Want to see how the Aussie-tough Magic 360 handles challenges?Read More
It’s All About Amanda
Finding your comfort zone is very personal. At Magic Mobility we design for needs to make sure you’re comfortable, regardless of what you want to do.
And nothing is more personal than getting your footplates right.
We all know what it feels like to be uncomfortable in the lower legs. Footplates, which generally support 30% of a user’s weight, are essential to help with good posture and keeping the blood flowing. When you don’t have control over your legs, a footplate is essential to manage pain in other areas.
Magic Mobility has a range of different footplates to suit you – whether it’s a single piece, or two separate ones. We’ve got plates that flip and move or can be angle adjusted. We’ve also got articulating ones that work like a dream with our transfer tilt.
It is possible to purchase footplates directly off the shelf, but sometimes you need a little more in terms of structure. Magic Mobility wheelchair user Amanda Weeks knows all about getting the footplate right.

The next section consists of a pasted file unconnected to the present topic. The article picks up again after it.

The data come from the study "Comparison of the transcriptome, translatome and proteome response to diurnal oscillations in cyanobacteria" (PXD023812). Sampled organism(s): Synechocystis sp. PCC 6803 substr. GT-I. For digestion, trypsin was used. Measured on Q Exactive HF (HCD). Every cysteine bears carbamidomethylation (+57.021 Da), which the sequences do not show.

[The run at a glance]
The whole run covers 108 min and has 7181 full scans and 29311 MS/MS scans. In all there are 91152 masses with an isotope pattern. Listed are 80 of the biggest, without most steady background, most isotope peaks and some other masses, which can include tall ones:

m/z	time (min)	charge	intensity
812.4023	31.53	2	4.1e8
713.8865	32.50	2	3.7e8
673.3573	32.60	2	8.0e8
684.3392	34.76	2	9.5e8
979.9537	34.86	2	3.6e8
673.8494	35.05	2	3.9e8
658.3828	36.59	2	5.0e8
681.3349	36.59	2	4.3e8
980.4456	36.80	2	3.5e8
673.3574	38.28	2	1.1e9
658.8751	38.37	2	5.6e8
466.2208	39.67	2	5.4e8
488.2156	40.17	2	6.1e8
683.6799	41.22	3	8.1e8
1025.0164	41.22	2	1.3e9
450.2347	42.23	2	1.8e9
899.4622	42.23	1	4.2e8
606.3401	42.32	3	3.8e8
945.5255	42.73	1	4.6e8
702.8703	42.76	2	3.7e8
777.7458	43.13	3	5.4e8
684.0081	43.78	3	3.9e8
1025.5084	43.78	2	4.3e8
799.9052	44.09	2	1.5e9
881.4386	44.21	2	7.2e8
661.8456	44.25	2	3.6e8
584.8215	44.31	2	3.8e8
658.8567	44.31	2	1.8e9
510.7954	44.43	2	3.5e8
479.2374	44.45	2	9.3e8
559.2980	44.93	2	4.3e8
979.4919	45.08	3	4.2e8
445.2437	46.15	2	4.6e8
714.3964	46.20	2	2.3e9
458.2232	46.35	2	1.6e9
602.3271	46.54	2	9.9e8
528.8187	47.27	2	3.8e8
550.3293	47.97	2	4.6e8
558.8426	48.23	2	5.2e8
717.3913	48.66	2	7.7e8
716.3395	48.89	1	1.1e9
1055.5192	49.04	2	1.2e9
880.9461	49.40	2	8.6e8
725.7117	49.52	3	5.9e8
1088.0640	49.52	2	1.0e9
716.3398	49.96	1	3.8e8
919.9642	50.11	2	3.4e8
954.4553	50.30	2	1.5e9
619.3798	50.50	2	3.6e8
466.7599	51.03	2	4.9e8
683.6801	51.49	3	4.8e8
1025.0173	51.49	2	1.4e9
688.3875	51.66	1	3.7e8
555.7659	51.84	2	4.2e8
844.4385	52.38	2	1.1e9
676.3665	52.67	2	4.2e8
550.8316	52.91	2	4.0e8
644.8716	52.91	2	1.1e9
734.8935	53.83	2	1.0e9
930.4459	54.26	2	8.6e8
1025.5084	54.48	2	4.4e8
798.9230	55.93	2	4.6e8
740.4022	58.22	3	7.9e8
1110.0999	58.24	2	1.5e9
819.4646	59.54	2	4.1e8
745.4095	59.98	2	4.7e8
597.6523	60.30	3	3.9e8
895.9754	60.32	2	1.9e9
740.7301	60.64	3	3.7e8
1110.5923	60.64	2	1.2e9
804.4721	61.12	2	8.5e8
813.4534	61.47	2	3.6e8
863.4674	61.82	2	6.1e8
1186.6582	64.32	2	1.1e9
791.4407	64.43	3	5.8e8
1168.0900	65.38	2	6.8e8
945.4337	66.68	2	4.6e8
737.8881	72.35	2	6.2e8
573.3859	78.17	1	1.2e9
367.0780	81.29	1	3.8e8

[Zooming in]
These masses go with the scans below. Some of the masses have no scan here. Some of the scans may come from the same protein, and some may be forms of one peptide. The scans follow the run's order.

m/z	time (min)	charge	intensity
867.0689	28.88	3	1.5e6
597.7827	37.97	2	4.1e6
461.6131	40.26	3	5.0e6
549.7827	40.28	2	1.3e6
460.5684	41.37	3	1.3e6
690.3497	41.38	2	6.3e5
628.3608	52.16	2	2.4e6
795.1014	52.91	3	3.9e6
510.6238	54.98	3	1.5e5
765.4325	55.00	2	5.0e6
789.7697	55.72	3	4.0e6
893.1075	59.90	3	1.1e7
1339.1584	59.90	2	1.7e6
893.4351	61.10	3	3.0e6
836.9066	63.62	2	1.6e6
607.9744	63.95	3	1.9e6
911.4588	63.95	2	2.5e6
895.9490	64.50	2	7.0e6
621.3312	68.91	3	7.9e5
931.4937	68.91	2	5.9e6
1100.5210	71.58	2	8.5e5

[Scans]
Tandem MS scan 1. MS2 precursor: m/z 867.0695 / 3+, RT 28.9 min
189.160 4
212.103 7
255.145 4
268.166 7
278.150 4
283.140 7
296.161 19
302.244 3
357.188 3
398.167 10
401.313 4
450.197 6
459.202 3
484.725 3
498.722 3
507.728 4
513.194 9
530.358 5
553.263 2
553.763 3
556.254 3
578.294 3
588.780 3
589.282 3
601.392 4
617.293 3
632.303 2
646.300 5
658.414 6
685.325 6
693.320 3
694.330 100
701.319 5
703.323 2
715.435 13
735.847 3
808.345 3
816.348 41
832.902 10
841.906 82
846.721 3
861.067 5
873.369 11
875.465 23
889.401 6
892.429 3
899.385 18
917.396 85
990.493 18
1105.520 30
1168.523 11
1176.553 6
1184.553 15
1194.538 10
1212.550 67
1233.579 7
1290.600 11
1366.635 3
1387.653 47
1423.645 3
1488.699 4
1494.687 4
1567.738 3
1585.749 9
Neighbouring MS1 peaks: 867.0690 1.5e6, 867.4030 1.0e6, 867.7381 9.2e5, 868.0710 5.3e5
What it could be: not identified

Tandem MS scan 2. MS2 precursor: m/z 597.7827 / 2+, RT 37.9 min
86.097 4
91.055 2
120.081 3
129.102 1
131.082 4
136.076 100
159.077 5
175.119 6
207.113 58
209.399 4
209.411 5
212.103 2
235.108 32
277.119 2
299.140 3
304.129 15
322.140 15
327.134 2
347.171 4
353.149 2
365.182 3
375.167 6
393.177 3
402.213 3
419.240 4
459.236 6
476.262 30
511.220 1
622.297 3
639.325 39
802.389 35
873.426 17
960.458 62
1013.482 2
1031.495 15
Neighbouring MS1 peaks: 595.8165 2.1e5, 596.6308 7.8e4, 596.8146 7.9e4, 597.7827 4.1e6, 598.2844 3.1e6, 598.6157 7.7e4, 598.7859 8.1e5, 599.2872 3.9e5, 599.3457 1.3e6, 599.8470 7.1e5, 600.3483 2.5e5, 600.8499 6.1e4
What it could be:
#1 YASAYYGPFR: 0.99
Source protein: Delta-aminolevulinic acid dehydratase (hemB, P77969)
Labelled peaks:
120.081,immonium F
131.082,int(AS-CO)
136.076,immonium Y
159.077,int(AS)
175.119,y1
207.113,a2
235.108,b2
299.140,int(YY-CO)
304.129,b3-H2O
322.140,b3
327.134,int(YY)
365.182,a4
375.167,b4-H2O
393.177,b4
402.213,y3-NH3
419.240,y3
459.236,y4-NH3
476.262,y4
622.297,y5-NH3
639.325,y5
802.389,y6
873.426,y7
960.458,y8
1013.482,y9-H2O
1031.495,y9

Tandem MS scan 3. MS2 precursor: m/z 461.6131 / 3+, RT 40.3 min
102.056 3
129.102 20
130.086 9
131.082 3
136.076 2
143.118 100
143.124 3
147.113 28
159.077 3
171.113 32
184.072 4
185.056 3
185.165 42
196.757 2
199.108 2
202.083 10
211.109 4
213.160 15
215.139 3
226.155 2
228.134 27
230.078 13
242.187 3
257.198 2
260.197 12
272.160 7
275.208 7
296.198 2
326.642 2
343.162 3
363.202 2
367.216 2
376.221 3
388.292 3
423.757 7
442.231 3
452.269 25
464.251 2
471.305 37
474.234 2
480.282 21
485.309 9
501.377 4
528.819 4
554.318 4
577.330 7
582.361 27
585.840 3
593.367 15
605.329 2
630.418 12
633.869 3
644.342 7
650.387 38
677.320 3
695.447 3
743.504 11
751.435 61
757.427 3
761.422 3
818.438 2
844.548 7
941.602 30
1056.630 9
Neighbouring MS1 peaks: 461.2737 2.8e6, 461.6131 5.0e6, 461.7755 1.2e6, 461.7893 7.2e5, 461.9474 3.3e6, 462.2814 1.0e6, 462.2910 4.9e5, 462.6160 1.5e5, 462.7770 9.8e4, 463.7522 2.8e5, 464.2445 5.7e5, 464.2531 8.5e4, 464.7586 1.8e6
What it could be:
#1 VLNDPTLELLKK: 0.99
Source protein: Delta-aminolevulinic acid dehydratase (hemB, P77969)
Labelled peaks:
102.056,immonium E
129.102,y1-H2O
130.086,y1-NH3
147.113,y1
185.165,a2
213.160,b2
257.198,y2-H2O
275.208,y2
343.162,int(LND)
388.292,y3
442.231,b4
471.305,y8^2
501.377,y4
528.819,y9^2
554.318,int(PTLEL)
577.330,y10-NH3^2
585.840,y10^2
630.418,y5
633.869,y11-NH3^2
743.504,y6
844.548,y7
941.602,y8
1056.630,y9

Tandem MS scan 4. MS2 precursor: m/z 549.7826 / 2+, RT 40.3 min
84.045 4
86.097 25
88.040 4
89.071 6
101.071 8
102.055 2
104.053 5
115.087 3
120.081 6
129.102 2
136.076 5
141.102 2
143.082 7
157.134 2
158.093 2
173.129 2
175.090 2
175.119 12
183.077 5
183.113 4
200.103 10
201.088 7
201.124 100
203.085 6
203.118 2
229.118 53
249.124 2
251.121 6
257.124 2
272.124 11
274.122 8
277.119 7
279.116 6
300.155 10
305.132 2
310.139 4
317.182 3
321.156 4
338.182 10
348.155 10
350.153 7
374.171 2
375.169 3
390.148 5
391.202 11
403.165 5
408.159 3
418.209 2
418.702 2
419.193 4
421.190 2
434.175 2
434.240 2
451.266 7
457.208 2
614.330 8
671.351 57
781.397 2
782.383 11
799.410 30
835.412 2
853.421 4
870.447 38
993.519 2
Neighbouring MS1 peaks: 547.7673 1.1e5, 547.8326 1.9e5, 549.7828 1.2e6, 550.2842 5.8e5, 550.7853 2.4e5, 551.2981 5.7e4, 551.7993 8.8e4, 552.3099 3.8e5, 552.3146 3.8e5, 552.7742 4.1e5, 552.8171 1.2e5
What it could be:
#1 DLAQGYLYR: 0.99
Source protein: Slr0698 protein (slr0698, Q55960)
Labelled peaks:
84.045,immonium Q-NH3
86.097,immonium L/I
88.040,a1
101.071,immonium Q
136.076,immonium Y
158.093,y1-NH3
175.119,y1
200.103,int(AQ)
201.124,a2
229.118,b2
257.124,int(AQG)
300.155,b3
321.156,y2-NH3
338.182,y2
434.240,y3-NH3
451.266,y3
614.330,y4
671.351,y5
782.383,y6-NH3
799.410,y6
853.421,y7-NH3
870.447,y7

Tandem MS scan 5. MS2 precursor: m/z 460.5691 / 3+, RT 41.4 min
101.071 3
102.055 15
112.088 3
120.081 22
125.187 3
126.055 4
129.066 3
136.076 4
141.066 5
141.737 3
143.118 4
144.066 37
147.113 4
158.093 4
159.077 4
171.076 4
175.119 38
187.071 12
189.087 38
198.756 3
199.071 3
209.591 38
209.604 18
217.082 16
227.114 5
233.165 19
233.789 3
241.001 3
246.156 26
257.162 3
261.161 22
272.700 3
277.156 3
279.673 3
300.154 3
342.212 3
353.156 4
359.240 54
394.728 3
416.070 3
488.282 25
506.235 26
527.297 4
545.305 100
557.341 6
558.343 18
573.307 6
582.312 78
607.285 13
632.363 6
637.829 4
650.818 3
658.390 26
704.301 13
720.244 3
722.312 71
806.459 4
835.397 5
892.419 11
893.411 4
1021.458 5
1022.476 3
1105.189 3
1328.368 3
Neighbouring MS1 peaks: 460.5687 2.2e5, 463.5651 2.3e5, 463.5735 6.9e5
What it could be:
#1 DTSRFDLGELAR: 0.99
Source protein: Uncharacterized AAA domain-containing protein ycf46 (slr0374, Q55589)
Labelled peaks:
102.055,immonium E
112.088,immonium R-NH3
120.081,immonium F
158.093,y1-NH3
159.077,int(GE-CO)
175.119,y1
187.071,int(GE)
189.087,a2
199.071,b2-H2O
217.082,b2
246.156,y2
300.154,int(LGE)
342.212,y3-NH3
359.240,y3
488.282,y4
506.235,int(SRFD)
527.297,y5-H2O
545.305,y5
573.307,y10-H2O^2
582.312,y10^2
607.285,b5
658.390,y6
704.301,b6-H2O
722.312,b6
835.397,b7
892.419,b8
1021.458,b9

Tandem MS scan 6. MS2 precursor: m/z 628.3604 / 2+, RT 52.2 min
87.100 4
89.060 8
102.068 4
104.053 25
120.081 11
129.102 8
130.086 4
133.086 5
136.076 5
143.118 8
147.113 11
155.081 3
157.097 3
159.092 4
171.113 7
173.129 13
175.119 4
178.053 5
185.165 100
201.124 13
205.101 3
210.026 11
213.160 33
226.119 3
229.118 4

After listening to Amanda’s needs it was clear that an off the shelf footplate wasn’t going to cut it. For Amanda to be comfortable she required minimum pressure, but maximum support for her feet. The solution was to create a box-like shaped footpate that acted like a protective cradle. During each fitting the concept evolved and different padded materials were considered and tested. In the end different comfort layers were agreed including 1 inch deep high-density foam with 3 inch low-resistance foam overlay. A two inch scallop section was then cut into the foam to softly cradle Amanda’s feet and minimise any pressure.
“It was the first time that I had ever been listened to in terms of what I wanted or what I needed on a wheelchair and why I needed it,” said Amanda. Amanda wanted to explore the outdoors, walk her dog and be more active, but she needed the right type of foot support.
“Magic Mobility told me that they could do things to my chair and put things on my wheelchair that would help me,” she said. “And they specifically asked me about my comfort particularly, about my feet.”
“I’m often in the hospital and sitting in the same place, and it can be quite painful on my legs. One of my favourite features on my chair is that I can move my feet up and down now on the plates.”